CONCERTI I SOLISTI II
SOTA Music Students with
Orchestra of the Music Makers
School of the Arts Concert Hall
2 August 2013)
It is a rare evening that I am not with the Singapore Symphony Orchestra, instead attending a concert by another orchestra. On this evening, it is the young Orchestra of the Music Makers (OMM) performing a concerto evening at the School of the Arts’ Music Festival. It was a case of putting aside “what has been” for “what will be”, as any concert at SOTA with young people is a crystal ball of what the local music scene will be in the years to come. Indeed the future does look bright, especially with the quality of young musicians that is coming through.
What is less bright is that the audience is lagging way behind. I could swear that there seemed to be more people on stage than sitting in the stalls. Where has everybody gone? Could they all have been at Esplanade? If both parents of those on stage attended this concert, there would still be a sizeable audience to greet the surfeit of young talent. Alas this was not to be. Are there so many concerts in
that people are
actually tired of attending? Singapore
The concert opened with Tchaikovsky’s Romeo and Juliet Fantasy Overture conducted by young conductor Lien Boon Hua. Early jitters from the young orchestra were apparent, and the slow introduction sounded like a trial of nerves. Intonation from winds and brass were suspect, but it all improved with the onset of the fast music, depicting the feuding Montagues and Capulets. The love music, the part everybody loves, came through very well, and buoyed by this rapturous escapade, the world closed on an encouraging note.
The rest of the concert was conducted by OMM Music Director Chan Tze Law. A smaller band was left on stage to accompany SOTA student Samuel Phua in Jacques Ibert’s Concertino da Camera for saxophone and chamber orchestra. For times, there was a risk that even the pared down forces would overwhelm the soloist, but the young man was a portrait of confidence itself. He projected a big sound throughout, trading the orchestra blow for blow, and never coming out in second place. The second movement was a dreamy nocturne-like interlude leading into an unbuttoned finale, and it was clear he was fully enjoying himself in its jazzy insouciant swagger.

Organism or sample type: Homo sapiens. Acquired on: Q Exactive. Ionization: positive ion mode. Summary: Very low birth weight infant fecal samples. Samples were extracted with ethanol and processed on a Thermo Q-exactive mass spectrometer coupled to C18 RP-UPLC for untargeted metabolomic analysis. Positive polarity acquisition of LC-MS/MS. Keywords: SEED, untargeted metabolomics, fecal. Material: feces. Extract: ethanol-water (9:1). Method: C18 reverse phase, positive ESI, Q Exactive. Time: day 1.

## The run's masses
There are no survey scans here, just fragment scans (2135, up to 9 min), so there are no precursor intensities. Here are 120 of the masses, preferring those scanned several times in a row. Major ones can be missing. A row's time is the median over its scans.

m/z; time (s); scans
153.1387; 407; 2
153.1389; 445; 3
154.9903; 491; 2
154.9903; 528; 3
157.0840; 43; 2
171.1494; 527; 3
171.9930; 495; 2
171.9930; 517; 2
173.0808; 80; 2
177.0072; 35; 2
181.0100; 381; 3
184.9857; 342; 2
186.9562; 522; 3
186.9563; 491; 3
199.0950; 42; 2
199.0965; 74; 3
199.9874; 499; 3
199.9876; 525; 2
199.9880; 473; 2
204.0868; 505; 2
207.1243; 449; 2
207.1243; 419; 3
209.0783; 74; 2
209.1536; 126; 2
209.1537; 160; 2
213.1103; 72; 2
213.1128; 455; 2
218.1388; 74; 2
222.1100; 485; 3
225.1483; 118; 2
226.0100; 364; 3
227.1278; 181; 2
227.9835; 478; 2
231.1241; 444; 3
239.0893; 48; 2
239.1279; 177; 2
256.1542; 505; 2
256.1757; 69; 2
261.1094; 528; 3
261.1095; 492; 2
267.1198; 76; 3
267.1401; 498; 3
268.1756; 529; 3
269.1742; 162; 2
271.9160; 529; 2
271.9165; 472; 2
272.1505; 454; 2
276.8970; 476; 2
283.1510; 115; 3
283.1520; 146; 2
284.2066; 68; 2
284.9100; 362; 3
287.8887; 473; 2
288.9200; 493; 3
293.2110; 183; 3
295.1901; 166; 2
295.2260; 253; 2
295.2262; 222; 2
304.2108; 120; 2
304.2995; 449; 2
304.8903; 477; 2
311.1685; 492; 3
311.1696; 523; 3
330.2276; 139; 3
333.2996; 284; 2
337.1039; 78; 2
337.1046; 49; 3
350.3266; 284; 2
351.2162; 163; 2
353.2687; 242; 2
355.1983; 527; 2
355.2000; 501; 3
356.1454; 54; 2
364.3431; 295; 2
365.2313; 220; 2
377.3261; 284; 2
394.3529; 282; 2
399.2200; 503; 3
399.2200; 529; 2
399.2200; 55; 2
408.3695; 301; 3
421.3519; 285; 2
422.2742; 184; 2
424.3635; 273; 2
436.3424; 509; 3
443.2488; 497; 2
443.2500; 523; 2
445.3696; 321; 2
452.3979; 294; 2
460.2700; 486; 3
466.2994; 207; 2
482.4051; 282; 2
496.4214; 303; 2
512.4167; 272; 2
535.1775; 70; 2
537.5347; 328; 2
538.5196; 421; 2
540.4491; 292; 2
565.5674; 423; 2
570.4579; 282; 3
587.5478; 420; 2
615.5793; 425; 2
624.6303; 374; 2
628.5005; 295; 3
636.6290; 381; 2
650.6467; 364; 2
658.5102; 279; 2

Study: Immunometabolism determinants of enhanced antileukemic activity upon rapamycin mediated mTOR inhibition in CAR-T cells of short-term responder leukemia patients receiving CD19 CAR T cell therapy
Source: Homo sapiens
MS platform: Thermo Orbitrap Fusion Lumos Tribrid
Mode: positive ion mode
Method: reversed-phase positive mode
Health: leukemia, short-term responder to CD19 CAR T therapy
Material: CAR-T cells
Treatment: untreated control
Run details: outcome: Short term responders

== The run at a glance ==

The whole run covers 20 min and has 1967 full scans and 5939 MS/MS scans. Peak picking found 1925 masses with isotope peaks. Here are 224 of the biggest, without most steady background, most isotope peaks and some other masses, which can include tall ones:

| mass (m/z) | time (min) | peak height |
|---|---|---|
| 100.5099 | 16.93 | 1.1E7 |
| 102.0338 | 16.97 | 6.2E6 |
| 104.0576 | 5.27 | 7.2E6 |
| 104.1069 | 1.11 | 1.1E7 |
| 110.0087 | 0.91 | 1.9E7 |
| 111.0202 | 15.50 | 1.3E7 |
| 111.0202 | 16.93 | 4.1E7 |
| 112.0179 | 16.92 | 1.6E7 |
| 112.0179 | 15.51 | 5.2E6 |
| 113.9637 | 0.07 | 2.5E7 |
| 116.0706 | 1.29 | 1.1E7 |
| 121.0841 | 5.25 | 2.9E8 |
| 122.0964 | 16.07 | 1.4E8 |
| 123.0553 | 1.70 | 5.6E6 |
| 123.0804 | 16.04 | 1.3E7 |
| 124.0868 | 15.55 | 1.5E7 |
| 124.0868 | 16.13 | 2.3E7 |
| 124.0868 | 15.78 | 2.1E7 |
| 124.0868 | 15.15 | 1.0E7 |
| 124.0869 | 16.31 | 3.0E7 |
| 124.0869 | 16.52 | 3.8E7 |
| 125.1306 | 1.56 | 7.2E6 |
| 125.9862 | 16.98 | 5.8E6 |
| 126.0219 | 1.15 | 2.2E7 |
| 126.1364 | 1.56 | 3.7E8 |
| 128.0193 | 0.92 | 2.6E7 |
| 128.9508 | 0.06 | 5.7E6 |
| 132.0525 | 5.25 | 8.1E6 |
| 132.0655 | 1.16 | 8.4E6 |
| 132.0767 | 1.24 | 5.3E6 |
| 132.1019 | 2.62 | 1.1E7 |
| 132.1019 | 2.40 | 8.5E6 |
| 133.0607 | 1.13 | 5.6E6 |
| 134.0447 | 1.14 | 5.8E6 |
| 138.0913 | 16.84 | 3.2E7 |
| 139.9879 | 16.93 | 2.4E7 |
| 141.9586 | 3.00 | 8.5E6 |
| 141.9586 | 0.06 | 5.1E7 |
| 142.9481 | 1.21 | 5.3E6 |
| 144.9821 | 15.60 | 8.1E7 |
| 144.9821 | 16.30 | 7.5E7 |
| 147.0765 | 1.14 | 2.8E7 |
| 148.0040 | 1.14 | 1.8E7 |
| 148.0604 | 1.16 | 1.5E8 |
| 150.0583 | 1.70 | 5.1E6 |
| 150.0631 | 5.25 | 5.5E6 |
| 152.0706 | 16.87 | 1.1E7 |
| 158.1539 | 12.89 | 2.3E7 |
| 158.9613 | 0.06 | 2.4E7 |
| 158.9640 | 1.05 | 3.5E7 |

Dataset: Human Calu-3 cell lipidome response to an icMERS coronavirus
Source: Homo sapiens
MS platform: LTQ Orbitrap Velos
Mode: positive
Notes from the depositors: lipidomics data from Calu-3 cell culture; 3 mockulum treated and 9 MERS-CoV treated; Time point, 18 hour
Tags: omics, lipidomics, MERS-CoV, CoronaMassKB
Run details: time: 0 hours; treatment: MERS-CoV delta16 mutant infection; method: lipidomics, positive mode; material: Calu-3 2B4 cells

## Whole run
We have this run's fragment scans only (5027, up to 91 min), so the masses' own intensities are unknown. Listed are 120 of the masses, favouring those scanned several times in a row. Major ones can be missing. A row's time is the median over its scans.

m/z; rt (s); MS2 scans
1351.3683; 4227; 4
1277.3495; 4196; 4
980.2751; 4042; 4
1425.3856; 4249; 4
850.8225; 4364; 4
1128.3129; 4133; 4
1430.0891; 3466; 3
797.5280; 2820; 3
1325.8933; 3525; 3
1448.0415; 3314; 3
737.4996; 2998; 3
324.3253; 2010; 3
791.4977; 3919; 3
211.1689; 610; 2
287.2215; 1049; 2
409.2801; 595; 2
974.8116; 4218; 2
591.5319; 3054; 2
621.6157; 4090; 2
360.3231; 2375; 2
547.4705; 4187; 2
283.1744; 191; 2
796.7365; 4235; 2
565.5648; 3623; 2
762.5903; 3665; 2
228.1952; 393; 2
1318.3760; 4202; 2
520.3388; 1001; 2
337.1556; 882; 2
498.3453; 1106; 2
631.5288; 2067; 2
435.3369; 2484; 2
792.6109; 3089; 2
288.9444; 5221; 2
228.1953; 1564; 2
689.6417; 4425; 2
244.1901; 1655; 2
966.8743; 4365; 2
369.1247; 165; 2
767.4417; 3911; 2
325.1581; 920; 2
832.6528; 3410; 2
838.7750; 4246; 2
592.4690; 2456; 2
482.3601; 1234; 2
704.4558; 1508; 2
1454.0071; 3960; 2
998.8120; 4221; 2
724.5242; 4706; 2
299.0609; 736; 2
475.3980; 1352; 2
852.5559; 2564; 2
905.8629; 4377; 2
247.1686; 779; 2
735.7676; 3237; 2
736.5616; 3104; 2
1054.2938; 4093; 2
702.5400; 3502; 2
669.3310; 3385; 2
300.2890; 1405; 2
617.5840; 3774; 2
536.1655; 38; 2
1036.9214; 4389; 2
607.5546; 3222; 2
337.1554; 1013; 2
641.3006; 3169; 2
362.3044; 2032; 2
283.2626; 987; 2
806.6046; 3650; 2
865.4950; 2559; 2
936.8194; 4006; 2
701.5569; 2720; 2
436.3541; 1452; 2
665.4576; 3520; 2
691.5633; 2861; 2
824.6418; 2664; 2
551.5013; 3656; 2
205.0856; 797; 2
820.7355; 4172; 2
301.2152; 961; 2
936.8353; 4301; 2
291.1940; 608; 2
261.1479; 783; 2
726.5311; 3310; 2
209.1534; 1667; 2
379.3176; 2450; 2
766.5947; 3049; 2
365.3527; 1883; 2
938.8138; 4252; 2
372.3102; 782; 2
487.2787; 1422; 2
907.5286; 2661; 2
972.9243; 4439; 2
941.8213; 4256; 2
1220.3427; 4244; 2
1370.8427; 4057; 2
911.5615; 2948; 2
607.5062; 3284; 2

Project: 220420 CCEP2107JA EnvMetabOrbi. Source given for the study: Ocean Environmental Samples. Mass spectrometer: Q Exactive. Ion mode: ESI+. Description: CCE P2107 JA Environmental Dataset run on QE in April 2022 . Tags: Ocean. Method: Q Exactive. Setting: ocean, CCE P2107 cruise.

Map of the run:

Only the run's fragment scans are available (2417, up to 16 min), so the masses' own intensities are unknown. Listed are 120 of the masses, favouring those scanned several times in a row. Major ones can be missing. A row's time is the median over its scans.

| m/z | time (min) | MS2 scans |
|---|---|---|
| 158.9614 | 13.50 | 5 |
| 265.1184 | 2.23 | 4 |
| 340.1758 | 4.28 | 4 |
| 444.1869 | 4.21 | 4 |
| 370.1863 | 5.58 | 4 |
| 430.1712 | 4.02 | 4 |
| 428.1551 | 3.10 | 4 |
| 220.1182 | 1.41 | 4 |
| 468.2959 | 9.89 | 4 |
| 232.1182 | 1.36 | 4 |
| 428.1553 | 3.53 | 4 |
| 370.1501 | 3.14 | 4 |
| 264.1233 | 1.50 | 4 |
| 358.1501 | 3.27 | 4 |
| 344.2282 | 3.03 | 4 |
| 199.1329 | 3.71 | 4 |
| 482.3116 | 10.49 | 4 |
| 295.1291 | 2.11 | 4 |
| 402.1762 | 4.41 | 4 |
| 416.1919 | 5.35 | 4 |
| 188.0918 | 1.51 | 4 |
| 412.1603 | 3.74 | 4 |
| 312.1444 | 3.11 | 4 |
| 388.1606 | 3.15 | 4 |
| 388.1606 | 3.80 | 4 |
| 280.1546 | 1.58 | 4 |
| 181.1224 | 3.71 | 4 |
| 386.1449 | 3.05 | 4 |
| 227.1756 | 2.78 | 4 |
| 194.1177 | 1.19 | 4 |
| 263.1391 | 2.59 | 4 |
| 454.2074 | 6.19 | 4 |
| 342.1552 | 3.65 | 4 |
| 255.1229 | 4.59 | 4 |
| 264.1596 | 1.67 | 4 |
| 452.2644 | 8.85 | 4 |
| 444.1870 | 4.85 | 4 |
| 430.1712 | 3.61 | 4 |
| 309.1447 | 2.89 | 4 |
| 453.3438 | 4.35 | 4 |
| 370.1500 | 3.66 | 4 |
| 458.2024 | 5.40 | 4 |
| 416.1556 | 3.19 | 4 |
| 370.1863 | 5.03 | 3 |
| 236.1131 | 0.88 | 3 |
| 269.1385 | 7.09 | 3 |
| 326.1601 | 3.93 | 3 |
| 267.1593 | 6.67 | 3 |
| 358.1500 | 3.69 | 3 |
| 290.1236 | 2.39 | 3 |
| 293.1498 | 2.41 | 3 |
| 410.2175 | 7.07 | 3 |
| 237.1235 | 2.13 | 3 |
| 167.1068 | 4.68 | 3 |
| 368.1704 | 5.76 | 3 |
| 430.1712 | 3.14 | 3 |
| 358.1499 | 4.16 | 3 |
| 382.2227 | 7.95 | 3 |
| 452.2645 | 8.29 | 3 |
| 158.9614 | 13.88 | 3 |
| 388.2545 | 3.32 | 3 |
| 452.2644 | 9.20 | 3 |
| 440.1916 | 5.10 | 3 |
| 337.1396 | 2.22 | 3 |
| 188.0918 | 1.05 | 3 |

After the interval came Shostakovich’s Second Piano Concerto in F major, a deceptively tricky work even though it was written as his teenaged son Maxim’s (later the conductor) graduation piece. Extreme rhythmic steadiness was the key to success, and pianist Ng Jia Ning seemed somewhat rattled from the beginning. She coped well most of the time, bringing out the first movement’s cadenza with much clarity and precision. The slow second movement was lovely, with muted strings providing the sumptuous romantic accompaniment, while the finale’s spoof on Hanon and Czerny studies came unstuck for a brief but agonising moment. Fortunately she regained her composure and the combined forces ended in one accord.
The main highlight was to be the first movement of Tchaikovsky’s First Piano Concerto with soloist Rui Xin Wei, with gelled up hair made to look like some kind of mohawk. Strange looks aside, he gave a totally assured account of the warhorse distinguished with some individual nuances of his own. His was not just some accurate but bland account but one in which he had something to say. Barnstormed he did, with crashing chords, sweeping arpeggios and flying octaves, but it was in the more restrained moments in which he found poetry and a rare dignity which does not always comes with youngsters. The big cadenza was comfortably dealt with, and straining on his leash, the coda saw him racing off and leaving the orchestra one step behind. With further education, thought and reflection, a fine fully-formed artist will emerge someday. Back in 1997, similar thoughts of mine were cast upon a 15-year-old boy who had just played the Tchaikovsky with the SSO. His name was Lang Lang.